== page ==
Saturday, March 15, 2008

My Roth IRA is fully funded

For the first time since I opened my Roth IRA in March 2001 as a contribution for 2000, I have contributed the maximum to the account. Granted it is $4,000 for 2007, but I am proud of making it to this point. I managed to get to this point by making monthly contributions as well as using lump sums from tax refunds and the term life insurance cash out.

When my Roth IRA was first opened, it was during the tech stock bust, and my financial advisor suggested a Oppenheimer blend fund. I contributed $500 followed by a $200 contribution in 2001 and promptly lost half the value of the mutual fund. One of the finance seminars I attended at my credit union explained the various retirement vehicles including a Roth IRA. I considered it a way to get me closer to buying my own home as well as a retirement fund. However, $700 does not go far and I neglected my Roth IRA after the two contributions. By the time the fund came near the value I initially contributed (@ mid year 2006), I was tired of the small gains the fund made and the fees that would mitigate the gain.

In looking at my options, I read about index funds, what they are and why financial experts of various stripes recommended them. This sounded interesting and I decided I wanted to move my Roth IRA money into an index fund. Oppenheimer did not have any index funds so I had to look for a new option. My new financial advisor said I had to pursue the index fund option myself rather than having him take care of the money transfer. My 401(k) plan was with Fidelity, but I wanted to have some variety so I looked for other fund family options. Vanguard had a steep initial investment of $3,000. Since my Roth IRA was only worth $700, this was a problem. I chose T. Rowe Price since I could open with $1,000 as long as I invested at least $50 a month. So I rolled my Oppenheimer blend fund into the T. Rowe Price Equity Index 500. I managed to break even December 31, 2007. This meant my shares purchased over nine months were worth what I had contributed over the year.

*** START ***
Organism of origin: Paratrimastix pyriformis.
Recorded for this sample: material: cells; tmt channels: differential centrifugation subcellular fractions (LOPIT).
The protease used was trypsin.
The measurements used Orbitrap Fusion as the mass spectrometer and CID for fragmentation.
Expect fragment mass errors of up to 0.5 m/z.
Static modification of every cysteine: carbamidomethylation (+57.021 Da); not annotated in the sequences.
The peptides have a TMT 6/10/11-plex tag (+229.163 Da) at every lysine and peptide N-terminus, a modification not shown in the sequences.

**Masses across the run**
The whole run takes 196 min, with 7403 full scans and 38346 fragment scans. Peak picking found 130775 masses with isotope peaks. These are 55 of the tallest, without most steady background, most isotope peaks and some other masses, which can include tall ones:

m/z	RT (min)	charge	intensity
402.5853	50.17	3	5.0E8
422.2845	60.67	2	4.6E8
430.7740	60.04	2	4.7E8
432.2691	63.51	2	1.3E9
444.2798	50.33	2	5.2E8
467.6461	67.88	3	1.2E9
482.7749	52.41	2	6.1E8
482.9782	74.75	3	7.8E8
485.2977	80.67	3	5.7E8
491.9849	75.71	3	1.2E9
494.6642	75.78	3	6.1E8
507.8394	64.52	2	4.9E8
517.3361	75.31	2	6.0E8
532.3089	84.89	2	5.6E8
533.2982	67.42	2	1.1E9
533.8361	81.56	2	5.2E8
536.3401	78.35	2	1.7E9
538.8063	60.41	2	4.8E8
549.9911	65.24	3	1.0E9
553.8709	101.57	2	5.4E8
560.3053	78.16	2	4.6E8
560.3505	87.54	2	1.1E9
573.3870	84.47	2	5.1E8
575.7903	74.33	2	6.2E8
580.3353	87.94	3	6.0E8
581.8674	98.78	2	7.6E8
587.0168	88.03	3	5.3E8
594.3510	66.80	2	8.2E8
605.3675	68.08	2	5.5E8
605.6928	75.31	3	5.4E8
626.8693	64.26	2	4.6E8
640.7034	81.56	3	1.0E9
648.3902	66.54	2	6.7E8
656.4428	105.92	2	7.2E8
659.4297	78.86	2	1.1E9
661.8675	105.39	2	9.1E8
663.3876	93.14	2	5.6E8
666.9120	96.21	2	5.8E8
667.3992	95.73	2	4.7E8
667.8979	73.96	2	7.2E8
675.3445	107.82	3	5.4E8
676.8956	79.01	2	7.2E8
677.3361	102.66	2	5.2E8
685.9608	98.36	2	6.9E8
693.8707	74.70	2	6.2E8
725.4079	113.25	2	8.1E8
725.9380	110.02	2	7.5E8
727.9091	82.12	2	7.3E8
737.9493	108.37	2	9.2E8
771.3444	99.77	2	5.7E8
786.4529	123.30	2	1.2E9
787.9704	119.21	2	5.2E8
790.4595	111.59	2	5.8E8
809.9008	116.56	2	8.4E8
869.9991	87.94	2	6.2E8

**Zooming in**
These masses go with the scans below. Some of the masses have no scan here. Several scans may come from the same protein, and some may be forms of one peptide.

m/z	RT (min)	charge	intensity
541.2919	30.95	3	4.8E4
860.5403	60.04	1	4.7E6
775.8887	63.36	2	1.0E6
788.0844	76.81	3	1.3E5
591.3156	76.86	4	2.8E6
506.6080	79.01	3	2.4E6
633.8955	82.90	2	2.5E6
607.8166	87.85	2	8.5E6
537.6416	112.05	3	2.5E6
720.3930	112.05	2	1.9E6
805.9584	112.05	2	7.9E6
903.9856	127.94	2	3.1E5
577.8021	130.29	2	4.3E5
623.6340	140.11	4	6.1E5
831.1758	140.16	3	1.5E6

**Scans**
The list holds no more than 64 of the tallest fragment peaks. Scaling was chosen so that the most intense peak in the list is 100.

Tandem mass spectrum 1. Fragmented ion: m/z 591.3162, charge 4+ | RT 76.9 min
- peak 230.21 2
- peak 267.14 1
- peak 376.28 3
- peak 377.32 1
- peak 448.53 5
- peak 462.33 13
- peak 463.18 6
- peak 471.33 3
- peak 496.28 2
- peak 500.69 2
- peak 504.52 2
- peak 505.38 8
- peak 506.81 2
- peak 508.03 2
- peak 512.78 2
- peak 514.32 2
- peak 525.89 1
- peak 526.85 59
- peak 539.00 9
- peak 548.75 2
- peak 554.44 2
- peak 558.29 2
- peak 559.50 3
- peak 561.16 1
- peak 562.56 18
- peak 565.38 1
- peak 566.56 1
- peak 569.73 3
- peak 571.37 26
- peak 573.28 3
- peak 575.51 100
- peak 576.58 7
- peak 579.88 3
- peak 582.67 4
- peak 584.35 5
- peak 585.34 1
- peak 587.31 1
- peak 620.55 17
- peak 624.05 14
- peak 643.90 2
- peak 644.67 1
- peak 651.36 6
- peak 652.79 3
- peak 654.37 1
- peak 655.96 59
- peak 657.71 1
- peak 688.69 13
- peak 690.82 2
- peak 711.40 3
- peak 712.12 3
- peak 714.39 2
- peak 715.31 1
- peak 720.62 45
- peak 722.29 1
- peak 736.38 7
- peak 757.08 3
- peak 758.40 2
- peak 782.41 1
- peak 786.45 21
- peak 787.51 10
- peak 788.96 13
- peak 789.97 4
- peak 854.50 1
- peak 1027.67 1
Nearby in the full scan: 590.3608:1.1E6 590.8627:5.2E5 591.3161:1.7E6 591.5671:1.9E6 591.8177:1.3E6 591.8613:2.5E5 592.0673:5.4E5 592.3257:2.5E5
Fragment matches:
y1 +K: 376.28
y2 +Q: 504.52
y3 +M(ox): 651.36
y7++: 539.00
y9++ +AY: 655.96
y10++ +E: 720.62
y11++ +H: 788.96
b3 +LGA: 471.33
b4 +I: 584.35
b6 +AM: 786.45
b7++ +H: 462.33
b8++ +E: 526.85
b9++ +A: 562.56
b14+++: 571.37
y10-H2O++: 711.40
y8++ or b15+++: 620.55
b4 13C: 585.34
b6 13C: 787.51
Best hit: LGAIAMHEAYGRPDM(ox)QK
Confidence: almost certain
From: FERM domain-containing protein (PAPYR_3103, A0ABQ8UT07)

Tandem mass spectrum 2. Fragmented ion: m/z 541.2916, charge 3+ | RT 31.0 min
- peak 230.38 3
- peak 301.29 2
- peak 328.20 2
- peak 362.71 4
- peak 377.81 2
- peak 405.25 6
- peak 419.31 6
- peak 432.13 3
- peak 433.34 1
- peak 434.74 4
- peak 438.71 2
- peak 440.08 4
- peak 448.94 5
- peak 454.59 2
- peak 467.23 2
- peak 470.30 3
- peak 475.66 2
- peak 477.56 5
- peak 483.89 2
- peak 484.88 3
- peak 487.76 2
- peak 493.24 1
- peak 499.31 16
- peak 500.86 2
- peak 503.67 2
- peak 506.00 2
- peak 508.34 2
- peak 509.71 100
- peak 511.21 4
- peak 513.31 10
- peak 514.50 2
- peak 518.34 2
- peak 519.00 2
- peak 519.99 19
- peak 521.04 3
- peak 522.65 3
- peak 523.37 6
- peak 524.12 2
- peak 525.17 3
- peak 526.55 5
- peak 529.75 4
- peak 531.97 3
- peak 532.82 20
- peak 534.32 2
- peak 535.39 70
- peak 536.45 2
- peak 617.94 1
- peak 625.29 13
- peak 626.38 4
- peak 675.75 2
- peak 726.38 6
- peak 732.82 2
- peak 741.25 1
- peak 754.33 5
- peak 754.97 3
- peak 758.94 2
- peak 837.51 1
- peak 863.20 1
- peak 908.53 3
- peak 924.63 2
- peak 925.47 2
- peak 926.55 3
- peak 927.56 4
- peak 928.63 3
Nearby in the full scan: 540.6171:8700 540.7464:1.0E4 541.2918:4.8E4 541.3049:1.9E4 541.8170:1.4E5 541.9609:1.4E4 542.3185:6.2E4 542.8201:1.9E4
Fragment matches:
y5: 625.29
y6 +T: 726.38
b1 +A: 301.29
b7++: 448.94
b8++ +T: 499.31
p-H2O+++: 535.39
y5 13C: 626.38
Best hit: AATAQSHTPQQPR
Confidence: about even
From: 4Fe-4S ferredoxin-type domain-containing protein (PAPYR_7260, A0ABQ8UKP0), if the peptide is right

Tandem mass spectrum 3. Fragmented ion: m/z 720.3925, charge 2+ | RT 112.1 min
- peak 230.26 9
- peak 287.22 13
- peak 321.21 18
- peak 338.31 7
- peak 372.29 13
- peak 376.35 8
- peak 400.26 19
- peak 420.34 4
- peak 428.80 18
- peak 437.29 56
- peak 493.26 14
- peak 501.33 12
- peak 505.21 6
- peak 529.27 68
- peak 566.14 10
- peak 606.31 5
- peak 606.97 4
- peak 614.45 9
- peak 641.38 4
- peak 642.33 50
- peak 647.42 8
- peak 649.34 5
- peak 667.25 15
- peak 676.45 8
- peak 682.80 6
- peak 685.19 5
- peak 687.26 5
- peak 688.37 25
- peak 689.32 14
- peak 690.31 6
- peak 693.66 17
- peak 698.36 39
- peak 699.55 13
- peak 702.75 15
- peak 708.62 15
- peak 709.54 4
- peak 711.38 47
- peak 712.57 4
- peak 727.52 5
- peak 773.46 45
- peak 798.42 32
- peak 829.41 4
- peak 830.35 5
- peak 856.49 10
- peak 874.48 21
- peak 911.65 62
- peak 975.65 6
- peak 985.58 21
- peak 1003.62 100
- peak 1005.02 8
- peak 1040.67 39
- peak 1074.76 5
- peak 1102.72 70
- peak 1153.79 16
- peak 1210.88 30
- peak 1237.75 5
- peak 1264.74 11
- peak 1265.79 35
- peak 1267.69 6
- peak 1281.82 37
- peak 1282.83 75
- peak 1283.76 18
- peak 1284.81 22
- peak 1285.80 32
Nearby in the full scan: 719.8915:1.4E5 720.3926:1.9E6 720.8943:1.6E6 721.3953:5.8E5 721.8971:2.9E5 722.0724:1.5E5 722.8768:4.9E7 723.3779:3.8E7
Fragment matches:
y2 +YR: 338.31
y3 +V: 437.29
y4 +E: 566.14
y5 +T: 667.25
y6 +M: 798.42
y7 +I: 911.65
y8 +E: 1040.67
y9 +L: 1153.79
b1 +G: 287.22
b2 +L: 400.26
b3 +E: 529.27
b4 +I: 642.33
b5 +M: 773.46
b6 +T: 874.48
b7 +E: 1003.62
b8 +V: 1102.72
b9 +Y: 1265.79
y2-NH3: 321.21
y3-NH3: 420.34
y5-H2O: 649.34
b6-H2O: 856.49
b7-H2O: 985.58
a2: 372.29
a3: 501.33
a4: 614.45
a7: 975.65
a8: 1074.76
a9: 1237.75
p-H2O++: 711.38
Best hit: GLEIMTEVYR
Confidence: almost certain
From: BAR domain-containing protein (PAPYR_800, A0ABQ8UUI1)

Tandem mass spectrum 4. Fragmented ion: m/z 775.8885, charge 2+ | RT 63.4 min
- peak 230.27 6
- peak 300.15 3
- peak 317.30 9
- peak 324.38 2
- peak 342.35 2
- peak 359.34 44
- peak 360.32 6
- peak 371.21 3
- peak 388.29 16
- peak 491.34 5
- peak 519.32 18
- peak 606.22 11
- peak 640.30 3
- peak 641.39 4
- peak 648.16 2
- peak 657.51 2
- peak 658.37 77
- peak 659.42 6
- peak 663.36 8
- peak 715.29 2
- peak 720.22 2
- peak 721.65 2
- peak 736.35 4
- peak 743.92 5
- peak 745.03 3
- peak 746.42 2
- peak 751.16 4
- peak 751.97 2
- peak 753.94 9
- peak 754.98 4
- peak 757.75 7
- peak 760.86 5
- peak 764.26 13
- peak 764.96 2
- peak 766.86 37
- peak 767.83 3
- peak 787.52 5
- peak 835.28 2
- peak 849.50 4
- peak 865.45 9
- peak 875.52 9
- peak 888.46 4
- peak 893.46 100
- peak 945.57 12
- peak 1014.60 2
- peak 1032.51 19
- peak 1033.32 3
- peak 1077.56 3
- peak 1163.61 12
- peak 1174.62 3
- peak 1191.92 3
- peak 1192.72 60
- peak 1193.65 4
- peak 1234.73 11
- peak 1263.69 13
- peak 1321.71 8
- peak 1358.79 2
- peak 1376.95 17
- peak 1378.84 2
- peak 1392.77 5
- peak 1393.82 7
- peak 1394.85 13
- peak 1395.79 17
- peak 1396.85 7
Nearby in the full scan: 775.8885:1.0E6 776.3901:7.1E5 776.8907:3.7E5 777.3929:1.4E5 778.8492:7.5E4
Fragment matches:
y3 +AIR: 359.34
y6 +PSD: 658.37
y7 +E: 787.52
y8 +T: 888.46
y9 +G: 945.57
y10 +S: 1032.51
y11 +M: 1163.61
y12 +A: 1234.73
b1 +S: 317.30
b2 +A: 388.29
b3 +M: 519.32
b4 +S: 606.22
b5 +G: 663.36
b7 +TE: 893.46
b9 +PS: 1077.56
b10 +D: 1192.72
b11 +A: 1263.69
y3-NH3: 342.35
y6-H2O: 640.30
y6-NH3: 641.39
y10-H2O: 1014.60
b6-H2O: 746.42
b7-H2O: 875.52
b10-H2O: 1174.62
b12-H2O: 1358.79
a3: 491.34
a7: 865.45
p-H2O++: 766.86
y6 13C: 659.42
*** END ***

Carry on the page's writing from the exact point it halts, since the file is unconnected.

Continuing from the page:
With my lump-sum contributions to my Roth IRA giving me my first maximum contribution year, I have crossed the threshold of over $5,000 in my T. Rowe Price account. This means I can shed half the fees being charged to my account because my balance was less than $5,000. This means more of my money can grow.

I also wanted have a broader portfolio so I decided to convert my T. Rowe Price Equity Index 500 to the T. Rowe Price Extended Equity Market Index , a new index fund. It was probably not the best move to make after two lump sum investments and a 0.5% penalty for shares owned less than 90 days, but it is done. The new fund has an expense ratio of 0.4%, less than managed funds but a bit more than similar Vanguard funds. However, the difference was not enough to drive me to Vanguard so I will likely keep my Roth IRA with T. Rowe Price.

My next Roth IRA goals are to 1) contribute the maximum for 2008, which is $5,000, and 2) consider broadening my market exposure even further by purchasing an international index fund. The first goal will need more contributions than I am currently making and the second will require some research for the best plan. I will have to see how things go this year and what sort of tax refund I get as that is a substantial share of the money that funds my Roth IRA. I am confident that since I fully funded my Roth IRA once, I can do it again!

1 comment:

  1. Congratulations! After I've paid my credit card debt, the next step is to start a Roth IRA. I know it will be some time before I can max it, but just reading your post makes me more motivated. . .